Cengage is the successor company to the old Thomson Learning (Thomson education business), which was sold to APAX (a London-based private equity company) and Omers (an Ontario pension fund) in 2007. The company is largely focused on the higher education market. Its learning segment accounts for almost 65% of revenues, and Gale, the primary sources business which sells mostly to colleges and universities, accounts for another 16% (Exhibit 13).
Cengage is a pioneer in inclusive access and Cengage Unlimited, its full catalog subscription, was the first full offering of this kind. Cengage was also the first major publisher to offer a product branded as open educational resources (OER), although the content is still purchased by students enrolled in a course. In recent years, Cengage has been the most visible of the major companies in slashing their prices and reframing their products as a solution to the high cost of textbooks (although they continue to offer traditional products as well). Anecdotal evidence has revealed aggressive marketing tactics for Cengage Unlimited, including contacting student governments to request help lobbying the administration to purchase the full catalog subscription.
Higher education accounts for almost two thirds of Cengage’s revenues (even excluding Gale’s higher education revenues).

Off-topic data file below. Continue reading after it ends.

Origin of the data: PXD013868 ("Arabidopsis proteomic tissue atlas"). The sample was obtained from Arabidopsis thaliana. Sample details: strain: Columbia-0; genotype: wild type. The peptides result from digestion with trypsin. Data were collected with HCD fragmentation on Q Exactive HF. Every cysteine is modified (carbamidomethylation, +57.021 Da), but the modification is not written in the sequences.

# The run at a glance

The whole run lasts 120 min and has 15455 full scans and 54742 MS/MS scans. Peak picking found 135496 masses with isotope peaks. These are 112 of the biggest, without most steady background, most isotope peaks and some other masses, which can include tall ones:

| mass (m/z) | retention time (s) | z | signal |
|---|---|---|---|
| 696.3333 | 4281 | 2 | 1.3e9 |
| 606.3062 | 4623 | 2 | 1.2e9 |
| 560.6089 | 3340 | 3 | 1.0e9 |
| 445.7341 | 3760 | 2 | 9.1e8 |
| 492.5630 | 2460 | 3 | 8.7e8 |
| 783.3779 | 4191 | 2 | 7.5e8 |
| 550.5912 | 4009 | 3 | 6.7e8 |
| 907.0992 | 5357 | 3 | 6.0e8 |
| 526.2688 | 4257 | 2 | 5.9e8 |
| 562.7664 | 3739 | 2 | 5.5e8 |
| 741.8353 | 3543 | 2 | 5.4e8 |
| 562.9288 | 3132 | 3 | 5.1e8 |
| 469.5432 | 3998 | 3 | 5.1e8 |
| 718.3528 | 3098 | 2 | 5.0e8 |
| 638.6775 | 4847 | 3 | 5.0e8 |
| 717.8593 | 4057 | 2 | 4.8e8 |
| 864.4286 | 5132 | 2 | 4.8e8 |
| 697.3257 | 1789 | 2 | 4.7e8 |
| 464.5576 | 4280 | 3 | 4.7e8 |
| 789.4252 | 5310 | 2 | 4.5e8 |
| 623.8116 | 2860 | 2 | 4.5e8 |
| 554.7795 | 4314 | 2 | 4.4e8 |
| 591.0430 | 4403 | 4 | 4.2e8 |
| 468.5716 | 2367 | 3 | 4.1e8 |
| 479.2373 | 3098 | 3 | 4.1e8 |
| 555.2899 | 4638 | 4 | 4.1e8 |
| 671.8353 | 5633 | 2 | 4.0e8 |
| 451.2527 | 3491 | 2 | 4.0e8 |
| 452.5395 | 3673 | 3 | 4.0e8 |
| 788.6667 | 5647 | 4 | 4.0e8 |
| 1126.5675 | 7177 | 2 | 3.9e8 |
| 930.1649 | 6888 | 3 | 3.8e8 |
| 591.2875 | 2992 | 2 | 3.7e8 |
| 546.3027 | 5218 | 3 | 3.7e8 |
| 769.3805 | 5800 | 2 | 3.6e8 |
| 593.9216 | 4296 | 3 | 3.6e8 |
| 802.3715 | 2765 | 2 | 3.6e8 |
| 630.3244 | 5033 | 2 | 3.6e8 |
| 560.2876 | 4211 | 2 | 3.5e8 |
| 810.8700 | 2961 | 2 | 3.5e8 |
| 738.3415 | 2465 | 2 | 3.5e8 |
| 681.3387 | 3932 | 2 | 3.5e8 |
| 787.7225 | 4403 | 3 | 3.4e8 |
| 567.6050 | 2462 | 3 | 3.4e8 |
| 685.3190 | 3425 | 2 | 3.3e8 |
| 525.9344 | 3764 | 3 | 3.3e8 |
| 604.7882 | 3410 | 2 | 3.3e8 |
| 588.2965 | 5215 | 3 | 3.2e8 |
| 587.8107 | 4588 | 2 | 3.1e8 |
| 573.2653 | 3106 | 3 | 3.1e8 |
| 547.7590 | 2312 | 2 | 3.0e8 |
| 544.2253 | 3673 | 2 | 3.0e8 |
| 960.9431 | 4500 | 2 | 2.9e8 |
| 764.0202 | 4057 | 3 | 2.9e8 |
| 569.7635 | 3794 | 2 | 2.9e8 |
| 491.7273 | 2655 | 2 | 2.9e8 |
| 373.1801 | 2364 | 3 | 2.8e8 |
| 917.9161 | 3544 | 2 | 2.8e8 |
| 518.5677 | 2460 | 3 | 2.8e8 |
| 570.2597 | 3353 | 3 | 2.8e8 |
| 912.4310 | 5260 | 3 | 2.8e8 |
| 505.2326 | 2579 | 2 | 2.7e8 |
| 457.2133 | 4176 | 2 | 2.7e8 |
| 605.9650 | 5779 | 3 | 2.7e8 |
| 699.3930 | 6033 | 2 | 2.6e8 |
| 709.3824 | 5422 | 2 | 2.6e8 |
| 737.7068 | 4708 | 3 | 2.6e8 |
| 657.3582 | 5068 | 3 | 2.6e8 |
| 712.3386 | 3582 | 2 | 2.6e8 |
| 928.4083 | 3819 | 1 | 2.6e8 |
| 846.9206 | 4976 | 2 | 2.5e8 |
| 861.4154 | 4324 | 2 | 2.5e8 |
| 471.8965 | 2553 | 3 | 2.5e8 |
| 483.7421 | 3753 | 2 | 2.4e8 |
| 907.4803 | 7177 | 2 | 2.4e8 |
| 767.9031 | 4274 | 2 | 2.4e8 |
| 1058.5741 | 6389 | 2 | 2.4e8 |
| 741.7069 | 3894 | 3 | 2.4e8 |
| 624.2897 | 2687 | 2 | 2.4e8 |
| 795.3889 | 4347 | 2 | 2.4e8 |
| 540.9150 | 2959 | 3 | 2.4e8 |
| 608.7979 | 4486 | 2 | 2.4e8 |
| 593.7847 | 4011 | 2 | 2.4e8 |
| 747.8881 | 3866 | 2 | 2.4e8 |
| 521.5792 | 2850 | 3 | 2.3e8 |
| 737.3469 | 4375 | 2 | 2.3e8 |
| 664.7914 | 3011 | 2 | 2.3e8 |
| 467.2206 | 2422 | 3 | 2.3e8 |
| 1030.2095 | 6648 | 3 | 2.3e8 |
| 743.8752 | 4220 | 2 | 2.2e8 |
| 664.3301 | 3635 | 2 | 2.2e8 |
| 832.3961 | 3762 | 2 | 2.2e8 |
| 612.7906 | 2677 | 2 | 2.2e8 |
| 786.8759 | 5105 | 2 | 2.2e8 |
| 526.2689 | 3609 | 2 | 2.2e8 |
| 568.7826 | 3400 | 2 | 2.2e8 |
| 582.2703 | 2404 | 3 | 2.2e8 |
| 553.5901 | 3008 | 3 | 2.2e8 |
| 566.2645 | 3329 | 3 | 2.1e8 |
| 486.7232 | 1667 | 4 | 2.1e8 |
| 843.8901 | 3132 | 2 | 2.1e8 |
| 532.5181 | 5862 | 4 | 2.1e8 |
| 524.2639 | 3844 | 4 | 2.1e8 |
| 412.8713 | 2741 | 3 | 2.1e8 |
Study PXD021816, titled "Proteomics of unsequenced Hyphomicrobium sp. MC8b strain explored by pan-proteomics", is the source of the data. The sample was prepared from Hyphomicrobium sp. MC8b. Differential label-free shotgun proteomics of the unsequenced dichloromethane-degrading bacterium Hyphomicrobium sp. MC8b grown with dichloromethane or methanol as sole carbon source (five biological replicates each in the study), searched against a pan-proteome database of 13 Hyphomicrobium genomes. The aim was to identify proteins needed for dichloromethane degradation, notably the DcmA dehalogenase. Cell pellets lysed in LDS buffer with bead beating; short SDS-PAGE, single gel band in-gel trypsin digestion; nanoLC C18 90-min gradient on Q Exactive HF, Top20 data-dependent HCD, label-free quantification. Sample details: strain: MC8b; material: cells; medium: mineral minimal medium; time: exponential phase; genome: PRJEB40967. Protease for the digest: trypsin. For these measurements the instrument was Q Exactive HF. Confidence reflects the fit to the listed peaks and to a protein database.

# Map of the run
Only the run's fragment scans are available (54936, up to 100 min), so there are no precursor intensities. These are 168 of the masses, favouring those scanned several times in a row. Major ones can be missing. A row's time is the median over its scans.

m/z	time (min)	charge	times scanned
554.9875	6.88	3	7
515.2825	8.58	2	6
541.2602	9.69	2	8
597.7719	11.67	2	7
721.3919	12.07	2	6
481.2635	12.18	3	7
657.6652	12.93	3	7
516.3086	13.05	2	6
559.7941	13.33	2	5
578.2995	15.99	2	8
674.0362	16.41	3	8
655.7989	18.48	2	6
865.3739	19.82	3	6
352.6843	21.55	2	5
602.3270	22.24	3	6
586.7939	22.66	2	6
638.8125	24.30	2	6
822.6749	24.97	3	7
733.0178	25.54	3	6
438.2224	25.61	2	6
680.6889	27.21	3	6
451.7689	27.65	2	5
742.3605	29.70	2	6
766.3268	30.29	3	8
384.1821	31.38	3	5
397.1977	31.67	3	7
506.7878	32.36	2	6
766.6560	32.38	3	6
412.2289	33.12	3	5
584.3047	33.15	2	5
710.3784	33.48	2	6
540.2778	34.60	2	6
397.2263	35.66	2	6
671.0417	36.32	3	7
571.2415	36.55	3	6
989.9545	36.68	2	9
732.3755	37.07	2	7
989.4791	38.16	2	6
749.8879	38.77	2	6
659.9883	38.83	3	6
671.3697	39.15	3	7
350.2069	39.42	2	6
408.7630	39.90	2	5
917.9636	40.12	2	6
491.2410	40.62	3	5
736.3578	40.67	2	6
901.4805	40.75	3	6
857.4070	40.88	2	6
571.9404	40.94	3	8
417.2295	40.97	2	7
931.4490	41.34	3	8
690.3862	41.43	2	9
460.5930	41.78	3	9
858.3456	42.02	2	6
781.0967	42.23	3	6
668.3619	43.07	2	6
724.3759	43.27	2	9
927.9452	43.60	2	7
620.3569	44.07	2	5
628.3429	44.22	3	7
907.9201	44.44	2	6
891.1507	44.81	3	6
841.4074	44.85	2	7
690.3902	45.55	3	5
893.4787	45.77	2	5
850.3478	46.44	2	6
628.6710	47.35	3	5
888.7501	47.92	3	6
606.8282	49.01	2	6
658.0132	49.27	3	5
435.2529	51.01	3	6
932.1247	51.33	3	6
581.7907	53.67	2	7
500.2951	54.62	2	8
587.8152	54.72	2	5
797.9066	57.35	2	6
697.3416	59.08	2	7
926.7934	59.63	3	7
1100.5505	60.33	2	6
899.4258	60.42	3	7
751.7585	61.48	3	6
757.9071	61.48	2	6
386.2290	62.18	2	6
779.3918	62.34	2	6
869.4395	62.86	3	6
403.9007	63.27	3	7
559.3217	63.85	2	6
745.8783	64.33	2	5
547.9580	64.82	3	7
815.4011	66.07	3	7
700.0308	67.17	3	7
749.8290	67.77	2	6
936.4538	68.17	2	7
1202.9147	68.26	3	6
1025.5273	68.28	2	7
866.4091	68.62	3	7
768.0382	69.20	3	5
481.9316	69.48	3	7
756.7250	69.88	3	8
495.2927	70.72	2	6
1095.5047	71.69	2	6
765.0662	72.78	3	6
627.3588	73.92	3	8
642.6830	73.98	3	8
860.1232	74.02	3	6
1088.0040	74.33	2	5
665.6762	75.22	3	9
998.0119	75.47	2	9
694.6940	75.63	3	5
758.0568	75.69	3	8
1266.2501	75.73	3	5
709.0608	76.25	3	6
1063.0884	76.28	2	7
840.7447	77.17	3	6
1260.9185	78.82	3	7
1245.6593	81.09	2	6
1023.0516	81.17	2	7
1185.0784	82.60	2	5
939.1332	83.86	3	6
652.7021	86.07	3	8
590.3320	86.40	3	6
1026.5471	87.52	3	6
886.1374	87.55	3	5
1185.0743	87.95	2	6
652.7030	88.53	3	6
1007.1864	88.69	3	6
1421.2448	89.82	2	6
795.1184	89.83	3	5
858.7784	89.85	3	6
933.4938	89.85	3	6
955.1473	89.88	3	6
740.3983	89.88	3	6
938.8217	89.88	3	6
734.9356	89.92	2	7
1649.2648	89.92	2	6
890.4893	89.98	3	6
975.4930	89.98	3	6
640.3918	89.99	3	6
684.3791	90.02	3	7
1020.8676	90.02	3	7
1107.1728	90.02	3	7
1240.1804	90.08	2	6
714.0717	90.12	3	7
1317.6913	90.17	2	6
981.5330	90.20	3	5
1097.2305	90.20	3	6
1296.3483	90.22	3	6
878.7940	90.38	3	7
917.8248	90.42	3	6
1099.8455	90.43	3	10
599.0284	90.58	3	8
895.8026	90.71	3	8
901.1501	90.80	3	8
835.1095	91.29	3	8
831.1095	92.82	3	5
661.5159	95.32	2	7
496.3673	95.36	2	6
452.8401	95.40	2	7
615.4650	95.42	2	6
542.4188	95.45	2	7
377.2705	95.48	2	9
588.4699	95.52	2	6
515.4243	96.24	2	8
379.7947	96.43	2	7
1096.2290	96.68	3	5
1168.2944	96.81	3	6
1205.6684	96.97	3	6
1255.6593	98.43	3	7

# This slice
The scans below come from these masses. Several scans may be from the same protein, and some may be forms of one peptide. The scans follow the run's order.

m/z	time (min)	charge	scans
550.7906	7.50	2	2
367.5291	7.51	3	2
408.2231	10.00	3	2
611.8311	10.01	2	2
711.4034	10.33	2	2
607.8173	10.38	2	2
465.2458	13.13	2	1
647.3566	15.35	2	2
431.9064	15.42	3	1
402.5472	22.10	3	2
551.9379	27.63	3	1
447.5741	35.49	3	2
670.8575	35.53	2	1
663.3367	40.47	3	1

Cengage struggled significantly in the years after the Apax/Omers acquisition. It tried to improve its performance by raising prices aggressively, but it could not avoid a reorganization and an organized bankruptcy in 2013, with the goal of shrinking the $5.8 billion of net debt it had at the time. The original acquisition cost Apax $7.75 billion, to which must be added the $750 million to acquire the college textbook business of Houghton Mifflin in 2008 and the textbook business of National Geographic in 2011 for an undisclosed amount. In the end, the debt burden proved too onerous, and the restructuring allowed the company to bring it back to acceptable levels. As of the 31st March 2018, the company had a net debt of $1,932.3 million. Since the adjusted EBITDA was $298.5 million, the net debt/equity ratio is a high, but still manageable at 6.5x.
The long-term exit plan for the owners of Cengage is not clear. An IPO would be subject to the same investor sentiment which has prevented McGraw-Hill Education to complete its own IPO. An industry sale could run into anti-trust concerns, since the three largest publishers hold a substantial share of the market and any consolidation among them would raise concerns.